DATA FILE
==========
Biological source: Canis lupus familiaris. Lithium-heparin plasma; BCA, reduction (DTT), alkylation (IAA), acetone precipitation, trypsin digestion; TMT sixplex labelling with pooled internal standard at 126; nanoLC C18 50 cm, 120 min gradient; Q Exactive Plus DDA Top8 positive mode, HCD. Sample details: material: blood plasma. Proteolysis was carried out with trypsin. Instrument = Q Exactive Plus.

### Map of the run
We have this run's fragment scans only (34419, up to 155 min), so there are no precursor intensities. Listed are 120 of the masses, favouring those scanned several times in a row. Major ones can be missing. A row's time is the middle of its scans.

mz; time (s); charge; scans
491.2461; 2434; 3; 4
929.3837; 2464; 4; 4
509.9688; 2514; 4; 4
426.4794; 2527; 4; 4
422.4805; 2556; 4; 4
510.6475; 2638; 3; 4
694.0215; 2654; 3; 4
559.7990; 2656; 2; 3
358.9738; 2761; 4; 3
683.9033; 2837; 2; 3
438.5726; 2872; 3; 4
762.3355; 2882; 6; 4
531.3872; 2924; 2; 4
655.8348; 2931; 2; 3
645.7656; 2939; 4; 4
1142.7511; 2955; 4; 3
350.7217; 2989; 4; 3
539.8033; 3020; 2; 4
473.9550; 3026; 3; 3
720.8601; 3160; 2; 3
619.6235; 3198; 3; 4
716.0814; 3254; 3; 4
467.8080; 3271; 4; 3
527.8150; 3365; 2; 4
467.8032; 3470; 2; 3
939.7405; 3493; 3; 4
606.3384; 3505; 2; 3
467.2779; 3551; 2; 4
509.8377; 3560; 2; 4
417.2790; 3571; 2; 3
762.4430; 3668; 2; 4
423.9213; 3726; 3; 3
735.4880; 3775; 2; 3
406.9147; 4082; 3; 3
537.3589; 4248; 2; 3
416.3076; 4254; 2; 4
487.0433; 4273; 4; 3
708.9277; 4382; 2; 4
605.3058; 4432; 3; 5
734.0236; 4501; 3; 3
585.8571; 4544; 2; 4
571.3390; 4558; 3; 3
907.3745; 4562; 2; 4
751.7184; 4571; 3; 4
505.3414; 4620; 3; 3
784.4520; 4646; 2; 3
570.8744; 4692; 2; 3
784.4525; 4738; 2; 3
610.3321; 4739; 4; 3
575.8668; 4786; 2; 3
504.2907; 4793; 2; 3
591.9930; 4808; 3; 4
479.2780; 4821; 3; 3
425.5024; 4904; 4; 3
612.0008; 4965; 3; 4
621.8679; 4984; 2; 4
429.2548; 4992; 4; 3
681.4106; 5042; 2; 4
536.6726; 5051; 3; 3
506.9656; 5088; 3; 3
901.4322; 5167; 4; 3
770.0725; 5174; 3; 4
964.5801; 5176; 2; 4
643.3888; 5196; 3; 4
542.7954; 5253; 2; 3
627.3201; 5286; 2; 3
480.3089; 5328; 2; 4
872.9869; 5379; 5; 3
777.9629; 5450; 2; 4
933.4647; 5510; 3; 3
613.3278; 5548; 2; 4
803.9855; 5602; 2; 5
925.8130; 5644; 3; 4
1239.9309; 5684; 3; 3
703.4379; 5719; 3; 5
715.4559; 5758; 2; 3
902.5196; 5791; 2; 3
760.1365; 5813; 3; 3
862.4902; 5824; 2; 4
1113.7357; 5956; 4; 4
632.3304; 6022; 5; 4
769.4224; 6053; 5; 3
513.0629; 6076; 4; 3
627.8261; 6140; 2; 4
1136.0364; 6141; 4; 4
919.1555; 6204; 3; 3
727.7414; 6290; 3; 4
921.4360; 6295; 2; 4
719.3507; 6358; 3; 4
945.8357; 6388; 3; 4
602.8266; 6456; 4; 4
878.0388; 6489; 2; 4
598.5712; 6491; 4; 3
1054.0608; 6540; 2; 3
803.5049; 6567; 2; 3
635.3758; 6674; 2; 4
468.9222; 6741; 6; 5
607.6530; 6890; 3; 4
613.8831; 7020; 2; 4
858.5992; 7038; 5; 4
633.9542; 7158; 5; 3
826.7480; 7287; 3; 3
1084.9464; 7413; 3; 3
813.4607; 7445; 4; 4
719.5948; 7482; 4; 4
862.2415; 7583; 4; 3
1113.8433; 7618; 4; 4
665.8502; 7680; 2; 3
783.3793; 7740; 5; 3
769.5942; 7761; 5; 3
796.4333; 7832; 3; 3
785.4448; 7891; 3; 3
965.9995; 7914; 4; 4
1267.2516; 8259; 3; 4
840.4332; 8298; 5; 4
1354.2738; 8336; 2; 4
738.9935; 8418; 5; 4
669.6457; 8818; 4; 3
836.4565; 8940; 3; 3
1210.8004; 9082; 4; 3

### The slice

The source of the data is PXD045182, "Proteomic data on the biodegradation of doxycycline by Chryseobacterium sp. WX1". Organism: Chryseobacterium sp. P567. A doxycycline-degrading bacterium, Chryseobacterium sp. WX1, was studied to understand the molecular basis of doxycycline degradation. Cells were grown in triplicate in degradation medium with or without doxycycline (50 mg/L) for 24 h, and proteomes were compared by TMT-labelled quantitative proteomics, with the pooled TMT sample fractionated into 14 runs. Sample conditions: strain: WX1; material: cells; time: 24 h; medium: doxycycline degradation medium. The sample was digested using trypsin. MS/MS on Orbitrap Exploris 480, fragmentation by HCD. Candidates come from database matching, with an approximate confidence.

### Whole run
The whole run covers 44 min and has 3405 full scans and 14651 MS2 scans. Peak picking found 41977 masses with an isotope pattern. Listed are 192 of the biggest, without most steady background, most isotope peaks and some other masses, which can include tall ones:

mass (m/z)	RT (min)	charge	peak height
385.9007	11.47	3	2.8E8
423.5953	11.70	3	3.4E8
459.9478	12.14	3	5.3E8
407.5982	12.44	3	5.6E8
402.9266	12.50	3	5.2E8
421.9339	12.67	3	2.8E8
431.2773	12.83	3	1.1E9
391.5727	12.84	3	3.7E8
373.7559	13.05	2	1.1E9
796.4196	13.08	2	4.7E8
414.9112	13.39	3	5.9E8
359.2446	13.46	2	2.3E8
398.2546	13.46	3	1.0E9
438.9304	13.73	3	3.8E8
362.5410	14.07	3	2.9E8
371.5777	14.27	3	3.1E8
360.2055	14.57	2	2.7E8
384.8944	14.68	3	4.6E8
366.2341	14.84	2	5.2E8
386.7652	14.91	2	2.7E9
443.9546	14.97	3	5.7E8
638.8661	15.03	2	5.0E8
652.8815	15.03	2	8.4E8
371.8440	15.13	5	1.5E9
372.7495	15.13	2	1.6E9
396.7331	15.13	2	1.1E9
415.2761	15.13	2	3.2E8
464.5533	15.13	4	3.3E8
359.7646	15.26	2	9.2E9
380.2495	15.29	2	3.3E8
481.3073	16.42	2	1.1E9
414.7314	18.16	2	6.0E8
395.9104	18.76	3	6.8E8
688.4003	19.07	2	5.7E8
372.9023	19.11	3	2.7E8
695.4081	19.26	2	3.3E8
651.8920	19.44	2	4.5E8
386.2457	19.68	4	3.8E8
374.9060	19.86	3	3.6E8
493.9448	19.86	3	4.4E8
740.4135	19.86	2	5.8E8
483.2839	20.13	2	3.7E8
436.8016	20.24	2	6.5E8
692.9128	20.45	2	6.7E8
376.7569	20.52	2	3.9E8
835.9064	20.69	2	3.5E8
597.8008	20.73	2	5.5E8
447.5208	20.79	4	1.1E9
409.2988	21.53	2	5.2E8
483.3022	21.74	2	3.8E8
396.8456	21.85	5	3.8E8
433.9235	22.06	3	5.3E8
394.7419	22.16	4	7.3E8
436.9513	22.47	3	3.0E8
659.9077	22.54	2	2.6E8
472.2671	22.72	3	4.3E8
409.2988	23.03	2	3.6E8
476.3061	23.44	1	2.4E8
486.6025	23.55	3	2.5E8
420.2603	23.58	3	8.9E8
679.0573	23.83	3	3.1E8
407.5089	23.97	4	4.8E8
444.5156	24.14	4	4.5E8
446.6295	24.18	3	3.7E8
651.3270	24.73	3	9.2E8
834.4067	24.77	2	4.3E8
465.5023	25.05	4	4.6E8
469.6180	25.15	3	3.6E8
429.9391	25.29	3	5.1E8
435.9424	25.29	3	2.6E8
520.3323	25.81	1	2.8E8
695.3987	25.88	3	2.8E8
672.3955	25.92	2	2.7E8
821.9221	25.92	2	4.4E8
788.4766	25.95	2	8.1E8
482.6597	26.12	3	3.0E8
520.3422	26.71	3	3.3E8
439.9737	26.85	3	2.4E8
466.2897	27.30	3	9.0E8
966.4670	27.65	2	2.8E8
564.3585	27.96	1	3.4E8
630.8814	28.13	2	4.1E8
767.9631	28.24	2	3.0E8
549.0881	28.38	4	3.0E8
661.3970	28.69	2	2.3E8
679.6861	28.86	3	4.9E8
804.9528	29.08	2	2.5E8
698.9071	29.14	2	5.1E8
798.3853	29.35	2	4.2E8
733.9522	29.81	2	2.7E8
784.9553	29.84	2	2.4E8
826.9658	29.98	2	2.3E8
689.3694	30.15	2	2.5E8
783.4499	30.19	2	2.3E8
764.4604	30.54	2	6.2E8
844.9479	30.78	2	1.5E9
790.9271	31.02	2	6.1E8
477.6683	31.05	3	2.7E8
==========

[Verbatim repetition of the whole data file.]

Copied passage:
Biological source: Canis lupus familiaris. Lithium-heparin plasma; BCA, reduction (DTT), alkylation (IAA), acetone precipitation, trypsin digestion; TMT sixplex labelling with pooled internal standard at 126; nanoLC C18 50 cm, 120 min gradient; Q Exactive Plus DDA Top8 positive mode, HCD. Sample details: material: blood plasma. Proteolysis was carried out with trypsin. Instrument = Q Exactive Plus.

### Map of the run
We have this run's fragment scans only (34419, up to 155 min), so there are no precursor intensities. Listed are 120 of the masses, favouring those scanned several times in a row. Major ones can be missing. A row's time is the middle of its scans.

mz; time (s); charge; scans
491.2461; 2434; 3; 4
929.3837; 2464; 4; 4
509.9688; 2514; 4; 4
426.4794; 2527; 4; 4
422.4805; 2556; 4; 4
510.6475; 2638; 3; 4
694.0215; 2654; 3; 4
559.7990; 2656; 2; 3
358.9738; 2761; 4; 3
683.9033; 2837; 2; 3
438.5726; 2872; 3; 4
762.3355; 2882; 6; 4
531.3872; 2924; 2; 4
655.8348; 2931; 2; 3
645.7656; 2939; 4; 4
1142.7511; 2955; 4; 3
350.7217; 2989; 4; 3
539.8033; 3020; 2; 4
473.9550; 3026; 3; 3
720.8601; 3160; 2; 3
619.6235; 3198; 3; 4
716.0814; 3254; 3; 4
467.8080; 3271; 4; 3
527.8150; 3365; 2; 4
467.8032; 3470; 2; 3
939.7405; 3493; 3; 4
606.3384; 3505; 2; 3
467.2779; 3551; 2; 4
509.8377; 3560; 2; 4
417.2790; 3571; 2; 3
762.4430; 3668; 2; 4
423.9213; 3726; 3; 3
735.4880; 3775; 2; 3
406.9147; 4082; 3; 3
537.3589; 4248; 2; 3
416.3076; 4254; 2; 4
487.0433; 4273; 4; 3
708.9277; 4382; 2; 4
605.3058; 4432; 3; 5
734.0236; 4501; 3; 3
585.8571; 4544; 2; 4
571.3390; 4558; 3; 3
907.3745; 4562; 2; 4
751.7184; 4571; 3; 4
505.3414; 4620; 3; 3
784.4520; 4646; 2; 3
570.8744; 4692; 2; 3
784.4525; 4738; 2; 3
610.3321; 4739; 4; 3
575.8668; 4786; 2; 3
504.2907; 4793; 2; 3
591.9930; 4808; 3; 4
479.2780; 4821; 3; 3
425.5024; 4904; 4; 3
612.0008; 4965; 3; 4
621.8679; 4984; 2; 4
429.2548; 4992; 4; 3
681.4106; 5042; 2; 4
536.6726; 5051; 3; 3
506.9656; 5088; 3; 3
901.4322; 5167; 4; 3
770.0725; 5174; 3; 4
964.5801; 5176; 2; 4
643.3888; 5196; 3; 4
542.7954; 5253; 2; 3
627.3201; 5286; 2; 3
480.3089; 5328; 2; 4
872.9869; 5379; 5; 3
777.9629; 5450; 2; 4
933.4647; 5510; 3; 3
613.3278; 5548; 2; 4
803.9855; 5602; 2; 5
925.8130; 5644; 3; 4
1239.9309; 5684; 3; 3
703.4379; 5719; 3; 5
715.4559; 5758; 2; 3
902.5196; 5791; 2; 3
760.1365; 5813; 3; 3
862.4902; 5824; 2; 4
1113.7357; 5956; 4; 4
632.3304; 6022; 5; 4
769.4224; 6053; 5; 3
513.0629; 6076; 4; 3
627.8261; 6140; 2; 4
1136.0364; 6141; 4; 4
919.1555; 6204; 3; 3
727.7414; 6290; 3; 4
921.4360; 6295; 2; 4
719.3507; 6358; 3; 4
945.8357; 6388; 3; 4
602.8266; 6456; 4; 4
878.0388; 6489; 2; 4
598.5712; 6491; 4; 3
1054.0608; 6540; 2; 3
803.5049; 6567; 2; 3
635.3758; 6674; 2; 4
468.9222; 6741; 6; 5
607.6530; 6890; 3; 4
613.8831; 7020; 2; 4
858.5992; 7038; 5; 4
633.9542; 7158; 5; 3
826.7480; 7287; 3; 3
1084.9464; 7413; 3; 3
813.4607; 7445; 4; 4
719.5948; 7482; 4; 4
862.2415; 7583; 4; 3
1113.8433; 7618; 4; 4
665.8502; 7680; 2; 3
783.3793; 7740; 5; 3
769.5942; 7761; 5; 3
796.4333; 7832; 3; 3
785.4448; 7891; 3; 3
965.9995; 7914; 4; 4
1267.2516; 8259; 3; 4
840.4332; 8298; 5; 4
1354.2738; 8336; 2; 4
738.9935; 8418; 5; 4
669.6457; 8818; 4; 3
836.4565; 8940; 3; 3
1210.8004; 9082; 4; 3

### The slice

The source of the data is PXD045182, "Proteomic data on the biodegradation of doxycycline by Chryseobacterium sp. WX1". Organism: Chryseobacterium sp. P567. A doxycycline-degrading bacterium, Chryseobacterium sp. WX1, was studied to understand the molecular basis of doxycycline degradation. Cells were grown in triplicate in degradation medium with or without doxycycline (50 mg/L) for 24 h, and proteomes were compared by TMT-labelled quantitative proteomics, with the pooled TMT sample fractionated into 14 runs. Sample conditions: strain: WX1; material: cells; time: 24 h; medium: doxycycline degradation medium. The sample was digested using trypsin. MS/MS on Orbitrap Exploris 480, fragmentation by HCD. Candidates come from database matching, with an approximate confidence.

### Whole run
The whole run covers 44 min and has 3405 full scans and 14651 MS2 scans. Peak picking found 41977 masses with an isotope pattern. Listed are 192 of the biggest, without most steady background, most isotope peaks and some other masses, which can include tall ones:

mass (m/z)	RT (min)	charge	peak height
385.9007	11.47	3	2.8E8
423.5953	11.70	3	3.4E8
459.9478	12.14	3	5.3E8
407.5982	12.44	3	5.6E8
402.9266	12.50	3	5.2E8
421.9339	12.67	3	2.8E8
431.2773	12.83	3	1.1E9
391.5727	12.84	3	3.7E8
373.7559	13.05	2	1.1E9
796.4196	13.08	2	4.7E8
414.9112	13.39	3	5.9E8
359.2446	13.46	2	2.3E8
398.2546	13.46	3	1.0E9
438.9304	13.73	3	3.8E8
362.5410	14.07	3	2.9E8
371.5777	14.27	3	3.1E8
360.2055	14.57	2	2.7E8
384.8944	14.68	3	4.6E8
366.2341	14.84	2	5.2E8
386.7652	14.91	2	2.7E9
443.9546	14.97	3	5.7E8
638.8661	15.03	2	5.0E8
652.8815	15.03	2	8.4E8
371.8440	15.13	5	1.5E9
372.7495	15.13	2	1.6E9
396.7331	15.13	2	1.1E9
415.2761	15.13	2	3.2E8
464.5533	15.13	4	3.3E8
359.7646	15.26	2	9.2E9
380.2495	15.29	2	3.3E8
481.3073	16.42	2	1.1E9
414.7314	18.16	2	6.0E8
395.9104	18.76	3	6.8E8
688.4003	19.07	2	5.7E8
372.9023	19.11	3	2.7E8
695.4081	19.26	2	3.3E8
651.8920	19.44	2	4.5E8
386.2457	19.68	4	3.8E8
374.9060	19.86	3	3.6E8
493.9448	19.86	3	4.4E8
740.4135	19.86	2	5.8E8
483.2839	20.13	2	3.7E8
436.8016	20.24	2	6.5E8
692.9128	20.45	2	6.7E8
376.7569	20.52	2	3.9E8
835.9064	20.69	2	3.5E8
597.8008	20.73	2	5.5E8
447.5208	20.79	4	1.1E9
409.2988	21.53	2	5.2E8
483.3022	21.74	2	3.8E8
396.8456	21.85	5	3.8E8
433.9235	22.06	3	5.3E8
394.7419	22.16	4	7.3E8
436.9513	22.47	3	3.0E8
659.9077	22.54	2	2.6E8
472.2671	22.72	3	4.3E8
409.2988	23.03	2	3.6E8
476.3061	23.44	1	2.4E8
486.6025	23.55	3	2.5E8
420.2603	23.58	3	8.9E8
679.0573	23.83	3	3.1E8
407.5089	23.97	4	4.8E8
444.5156	24.14	4	4.5E8
446.6295	24.18	3	3.7E8
651.3270	24.73	3	9.2E8
834.4067	24.77	2	4.3E8
465.5023	25.05	4	4.6E8
469.6180	25.15	3	3.6E8
429.9391	25.29	3	5.1E8
435.9424	25.29	3	2.6E8
520.3323	25.81	1	2.8E8
695.3987	25.88	3	2.8E8
672.3955	25.92	2	2.7E8
821.9221	25.92	2	4.4E8
788.4766	25.95	2	8.1E8
482.6597	26.12	3	3.0E8
520.3422	26.71	3	3.3E8
439.9737	26.85	3	2.4E8
466.2897	27.30	3	9.0E8
966.4670	27.65	2	2.8E8
564.3585	27.96	1	3.4E8
630.8814	28.13	2	4.1E8
767.9631	28.24	2	3.0E8
549.0881	28.38	4	3.0E8
661.3970	28.69	2	2.3E8
679.6861	28.86	3	4.9E8
804.9528	29.08	2	2.5E8
698.9071	29.14	2	5.1E8
798.3853	29.35	2	4.2E8
733.9522	29.81	2	2.7E8
784.9553	29.84	2	2.4E8
826.9658	29.98	2	2.3E8
689.3694	30.15	2	2.5E8
783.4499	30.19	2	2.3E8
764.4604	30.54	2	6.2E8
844.9479	30.78	2	1.5E9
790.9271	31.02	2	6.1E8
477.6683	31.05	3	2.7E8